Steven Romalewski

Well at least for my County in California the parcels (as well as the roads)originate with the County. The same bad data exists in some places. We don’t care as the data is available to anyone but I don’t know if someone is aggregating them for Google. I guess I can say I work for google now. I did notice that Orange County and Santa Clara County (two of the counties that have been fighting to sell their parcel data) are parcel free.
JRO

I can tell you right now we’ve got issues here. Parcels are showing up for my region in Google’s map.
I didn’t approve this.
We can see by the parcels that this data is a couple years old so tracking down who gave it to Google will be difficult.
Obviously there are huge issues with this process and I have to question Google’s research on who actually has the right to give data to them. We don’t sell parcels, but if you are going to resell our data, then we’ve got a problem.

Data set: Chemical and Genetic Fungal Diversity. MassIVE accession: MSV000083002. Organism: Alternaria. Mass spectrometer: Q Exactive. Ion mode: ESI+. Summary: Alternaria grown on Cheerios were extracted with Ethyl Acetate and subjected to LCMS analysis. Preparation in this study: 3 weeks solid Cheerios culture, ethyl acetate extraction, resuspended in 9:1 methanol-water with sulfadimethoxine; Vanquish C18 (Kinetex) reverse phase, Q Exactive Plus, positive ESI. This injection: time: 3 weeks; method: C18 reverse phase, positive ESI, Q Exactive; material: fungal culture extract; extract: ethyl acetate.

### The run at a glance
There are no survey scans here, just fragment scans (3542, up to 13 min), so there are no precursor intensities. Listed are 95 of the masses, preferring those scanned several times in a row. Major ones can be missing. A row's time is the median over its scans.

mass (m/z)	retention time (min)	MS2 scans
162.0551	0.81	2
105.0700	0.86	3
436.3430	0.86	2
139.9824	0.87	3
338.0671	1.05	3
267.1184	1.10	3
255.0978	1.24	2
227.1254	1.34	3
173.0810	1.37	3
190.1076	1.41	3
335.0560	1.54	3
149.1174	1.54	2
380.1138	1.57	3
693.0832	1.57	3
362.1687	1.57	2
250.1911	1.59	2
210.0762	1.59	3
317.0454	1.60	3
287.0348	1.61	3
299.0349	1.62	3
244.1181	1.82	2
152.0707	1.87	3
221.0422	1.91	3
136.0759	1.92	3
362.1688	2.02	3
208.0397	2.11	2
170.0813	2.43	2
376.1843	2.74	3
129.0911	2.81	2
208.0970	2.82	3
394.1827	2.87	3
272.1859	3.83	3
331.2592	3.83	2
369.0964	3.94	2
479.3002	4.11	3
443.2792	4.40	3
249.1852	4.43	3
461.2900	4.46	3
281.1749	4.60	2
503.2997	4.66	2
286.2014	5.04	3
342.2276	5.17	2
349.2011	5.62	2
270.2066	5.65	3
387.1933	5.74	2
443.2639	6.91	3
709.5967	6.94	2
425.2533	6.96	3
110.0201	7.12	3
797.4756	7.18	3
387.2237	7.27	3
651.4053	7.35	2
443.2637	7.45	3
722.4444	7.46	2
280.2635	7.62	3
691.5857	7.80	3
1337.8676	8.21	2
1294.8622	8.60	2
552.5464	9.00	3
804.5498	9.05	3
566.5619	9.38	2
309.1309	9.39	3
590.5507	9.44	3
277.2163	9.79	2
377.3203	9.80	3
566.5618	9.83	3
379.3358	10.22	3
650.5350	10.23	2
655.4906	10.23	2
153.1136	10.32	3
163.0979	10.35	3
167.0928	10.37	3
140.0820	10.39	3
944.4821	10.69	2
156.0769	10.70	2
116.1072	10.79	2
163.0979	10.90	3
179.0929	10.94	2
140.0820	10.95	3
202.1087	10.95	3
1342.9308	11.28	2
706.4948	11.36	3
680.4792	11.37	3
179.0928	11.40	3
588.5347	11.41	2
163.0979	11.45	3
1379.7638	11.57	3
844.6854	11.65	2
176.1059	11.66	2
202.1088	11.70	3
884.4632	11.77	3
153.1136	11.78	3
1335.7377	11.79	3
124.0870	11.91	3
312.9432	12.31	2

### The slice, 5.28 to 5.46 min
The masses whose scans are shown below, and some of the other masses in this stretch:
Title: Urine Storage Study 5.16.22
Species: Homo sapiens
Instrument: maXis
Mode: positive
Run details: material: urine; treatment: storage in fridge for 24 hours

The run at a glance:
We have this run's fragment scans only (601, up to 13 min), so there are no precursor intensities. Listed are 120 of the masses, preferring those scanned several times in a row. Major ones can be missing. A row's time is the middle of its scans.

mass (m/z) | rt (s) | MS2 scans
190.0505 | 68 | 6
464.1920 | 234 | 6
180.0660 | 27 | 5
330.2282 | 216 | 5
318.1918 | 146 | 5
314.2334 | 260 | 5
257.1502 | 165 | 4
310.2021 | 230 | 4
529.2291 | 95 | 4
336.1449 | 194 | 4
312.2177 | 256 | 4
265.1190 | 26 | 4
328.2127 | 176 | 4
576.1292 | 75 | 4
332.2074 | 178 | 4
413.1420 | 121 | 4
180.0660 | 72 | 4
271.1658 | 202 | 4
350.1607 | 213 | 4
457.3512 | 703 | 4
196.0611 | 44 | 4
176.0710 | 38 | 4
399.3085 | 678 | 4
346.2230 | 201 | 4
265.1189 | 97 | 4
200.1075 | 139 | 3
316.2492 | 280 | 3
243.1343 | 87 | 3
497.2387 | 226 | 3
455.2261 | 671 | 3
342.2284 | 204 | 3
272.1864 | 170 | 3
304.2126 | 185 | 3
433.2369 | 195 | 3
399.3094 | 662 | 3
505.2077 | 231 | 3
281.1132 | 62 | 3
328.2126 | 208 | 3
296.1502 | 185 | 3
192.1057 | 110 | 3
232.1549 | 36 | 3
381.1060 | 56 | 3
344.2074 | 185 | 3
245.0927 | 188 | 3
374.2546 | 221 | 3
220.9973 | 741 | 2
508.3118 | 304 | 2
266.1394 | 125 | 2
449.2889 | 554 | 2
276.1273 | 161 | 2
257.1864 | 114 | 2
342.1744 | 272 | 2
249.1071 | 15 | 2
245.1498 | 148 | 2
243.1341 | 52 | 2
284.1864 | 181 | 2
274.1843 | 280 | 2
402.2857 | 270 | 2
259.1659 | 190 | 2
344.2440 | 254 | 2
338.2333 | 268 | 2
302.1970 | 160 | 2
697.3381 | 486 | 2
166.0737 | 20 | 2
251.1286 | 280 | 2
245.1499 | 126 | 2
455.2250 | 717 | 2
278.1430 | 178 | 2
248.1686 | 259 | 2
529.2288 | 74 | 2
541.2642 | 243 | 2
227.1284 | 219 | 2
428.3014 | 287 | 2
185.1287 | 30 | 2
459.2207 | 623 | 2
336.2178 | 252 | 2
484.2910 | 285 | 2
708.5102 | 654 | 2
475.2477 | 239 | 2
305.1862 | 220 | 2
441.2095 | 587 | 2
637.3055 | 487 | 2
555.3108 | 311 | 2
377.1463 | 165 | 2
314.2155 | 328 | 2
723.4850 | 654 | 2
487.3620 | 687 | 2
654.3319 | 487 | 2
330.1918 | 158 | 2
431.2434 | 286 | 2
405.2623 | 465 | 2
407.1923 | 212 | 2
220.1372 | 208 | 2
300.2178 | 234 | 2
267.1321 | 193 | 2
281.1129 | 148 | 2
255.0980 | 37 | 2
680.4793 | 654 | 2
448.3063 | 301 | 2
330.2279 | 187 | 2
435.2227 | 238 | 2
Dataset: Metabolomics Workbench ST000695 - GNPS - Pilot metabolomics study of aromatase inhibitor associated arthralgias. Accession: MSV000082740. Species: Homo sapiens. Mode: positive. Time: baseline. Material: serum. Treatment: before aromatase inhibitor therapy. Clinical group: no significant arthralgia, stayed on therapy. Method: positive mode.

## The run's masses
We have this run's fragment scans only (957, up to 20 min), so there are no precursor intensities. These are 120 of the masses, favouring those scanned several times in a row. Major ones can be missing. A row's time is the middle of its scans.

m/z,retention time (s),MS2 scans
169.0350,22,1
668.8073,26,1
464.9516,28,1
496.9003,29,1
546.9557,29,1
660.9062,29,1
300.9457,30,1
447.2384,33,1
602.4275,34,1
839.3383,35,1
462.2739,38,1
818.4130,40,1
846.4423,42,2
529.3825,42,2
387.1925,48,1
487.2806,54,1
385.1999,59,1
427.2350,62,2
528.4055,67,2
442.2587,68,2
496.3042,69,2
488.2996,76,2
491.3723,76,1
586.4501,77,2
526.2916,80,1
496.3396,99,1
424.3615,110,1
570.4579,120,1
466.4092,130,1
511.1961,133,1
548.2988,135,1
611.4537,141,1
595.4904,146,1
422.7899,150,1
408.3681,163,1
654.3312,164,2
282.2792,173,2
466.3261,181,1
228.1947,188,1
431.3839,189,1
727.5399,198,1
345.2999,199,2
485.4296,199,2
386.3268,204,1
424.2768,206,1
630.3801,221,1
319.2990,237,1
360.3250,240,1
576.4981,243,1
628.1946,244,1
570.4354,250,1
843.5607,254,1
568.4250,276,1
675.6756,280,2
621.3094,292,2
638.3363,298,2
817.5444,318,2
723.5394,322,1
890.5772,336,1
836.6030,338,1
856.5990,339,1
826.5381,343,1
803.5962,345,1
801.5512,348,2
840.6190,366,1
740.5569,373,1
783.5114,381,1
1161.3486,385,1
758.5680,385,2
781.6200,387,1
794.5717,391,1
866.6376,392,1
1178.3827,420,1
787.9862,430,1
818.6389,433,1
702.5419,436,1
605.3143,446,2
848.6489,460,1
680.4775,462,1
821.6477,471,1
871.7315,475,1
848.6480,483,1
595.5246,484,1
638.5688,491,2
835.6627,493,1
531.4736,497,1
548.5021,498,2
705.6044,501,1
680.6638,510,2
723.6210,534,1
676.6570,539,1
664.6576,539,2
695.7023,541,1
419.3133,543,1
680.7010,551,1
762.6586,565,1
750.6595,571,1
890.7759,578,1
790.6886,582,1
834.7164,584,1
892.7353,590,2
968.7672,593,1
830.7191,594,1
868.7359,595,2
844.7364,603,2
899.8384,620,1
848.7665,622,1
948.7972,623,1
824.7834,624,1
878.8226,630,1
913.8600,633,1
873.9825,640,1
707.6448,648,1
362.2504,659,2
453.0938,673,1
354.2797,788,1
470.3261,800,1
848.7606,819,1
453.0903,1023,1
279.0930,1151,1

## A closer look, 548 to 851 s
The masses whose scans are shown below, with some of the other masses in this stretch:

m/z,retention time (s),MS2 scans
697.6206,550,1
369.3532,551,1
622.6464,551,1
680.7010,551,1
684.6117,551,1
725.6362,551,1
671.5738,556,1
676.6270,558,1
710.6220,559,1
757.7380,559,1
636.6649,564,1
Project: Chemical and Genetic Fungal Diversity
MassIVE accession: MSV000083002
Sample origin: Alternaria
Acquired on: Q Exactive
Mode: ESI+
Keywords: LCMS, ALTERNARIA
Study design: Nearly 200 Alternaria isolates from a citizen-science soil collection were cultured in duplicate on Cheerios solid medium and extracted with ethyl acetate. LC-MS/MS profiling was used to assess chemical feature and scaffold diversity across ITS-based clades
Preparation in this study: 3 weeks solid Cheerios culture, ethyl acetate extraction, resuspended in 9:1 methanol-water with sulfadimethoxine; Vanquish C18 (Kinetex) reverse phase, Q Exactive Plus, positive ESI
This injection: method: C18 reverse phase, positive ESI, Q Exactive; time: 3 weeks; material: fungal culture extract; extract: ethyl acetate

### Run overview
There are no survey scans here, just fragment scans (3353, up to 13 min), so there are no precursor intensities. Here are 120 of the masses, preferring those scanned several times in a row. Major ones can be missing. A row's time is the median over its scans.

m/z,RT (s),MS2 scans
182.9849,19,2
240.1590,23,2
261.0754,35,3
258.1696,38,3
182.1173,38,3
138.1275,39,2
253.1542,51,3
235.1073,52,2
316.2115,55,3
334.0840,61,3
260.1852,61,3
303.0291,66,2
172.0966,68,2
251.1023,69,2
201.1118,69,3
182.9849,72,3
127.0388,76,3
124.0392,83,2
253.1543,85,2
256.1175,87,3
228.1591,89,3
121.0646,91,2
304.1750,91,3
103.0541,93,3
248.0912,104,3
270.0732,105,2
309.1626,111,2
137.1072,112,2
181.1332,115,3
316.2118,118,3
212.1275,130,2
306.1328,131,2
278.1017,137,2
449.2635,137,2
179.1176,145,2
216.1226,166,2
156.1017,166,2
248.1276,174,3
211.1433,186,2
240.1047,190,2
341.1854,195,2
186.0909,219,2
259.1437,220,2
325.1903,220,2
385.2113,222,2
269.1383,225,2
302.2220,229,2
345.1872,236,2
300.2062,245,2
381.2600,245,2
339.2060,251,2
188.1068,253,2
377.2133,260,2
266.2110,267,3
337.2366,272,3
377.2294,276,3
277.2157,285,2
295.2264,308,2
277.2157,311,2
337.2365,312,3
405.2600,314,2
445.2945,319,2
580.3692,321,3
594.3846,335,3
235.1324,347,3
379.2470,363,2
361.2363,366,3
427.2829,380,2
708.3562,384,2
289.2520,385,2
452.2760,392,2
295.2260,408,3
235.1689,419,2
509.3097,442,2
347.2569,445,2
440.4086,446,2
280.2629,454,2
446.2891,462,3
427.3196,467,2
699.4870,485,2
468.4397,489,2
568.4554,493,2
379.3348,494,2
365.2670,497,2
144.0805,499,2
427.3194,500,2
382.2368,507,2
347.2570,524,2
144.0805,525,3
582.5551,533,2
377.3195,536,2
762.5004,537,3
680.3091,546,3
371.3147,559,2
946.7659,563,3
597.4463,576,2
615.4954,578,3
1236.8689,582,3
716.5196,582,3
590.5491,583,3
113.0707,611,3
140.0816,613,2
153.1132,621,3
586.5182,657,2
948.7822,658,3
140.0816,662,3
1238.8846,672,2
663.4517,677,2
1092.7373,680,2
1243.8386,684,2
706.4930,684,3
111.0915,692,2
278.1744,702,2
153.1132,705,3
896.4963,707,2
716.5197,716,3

Anon

After a little bit of experimenting I determined that the Parcels in The Portland Area date from before Feb 2007. As I was querying addresses on lots added since feb 2007 I noticed that none of them geocoded. I suspect that googles new geocoder is somehow tied to the quality of the parcel data but can’t confirm this.
Strangely, It appears that parcel datasets from both late 2006 and early 2007 occupy the same space on the map in some areas.
Justin C. Houk

Hah… looks like Google decided that New York st, in Redlands is open to through traffic again. Funny… I could swear that there was a new ESRI building crossing that street a few hours ago.
Morten

I can confirm that up here in Northern end of Northern California, the parcel bases match the county bases exactly. Interestingly enough, we called the GIS director at one county and he didn’t know Google had his parcels, and a second county, which has repeatedly refused to share its parcels with anyone, has its parcels in Google too.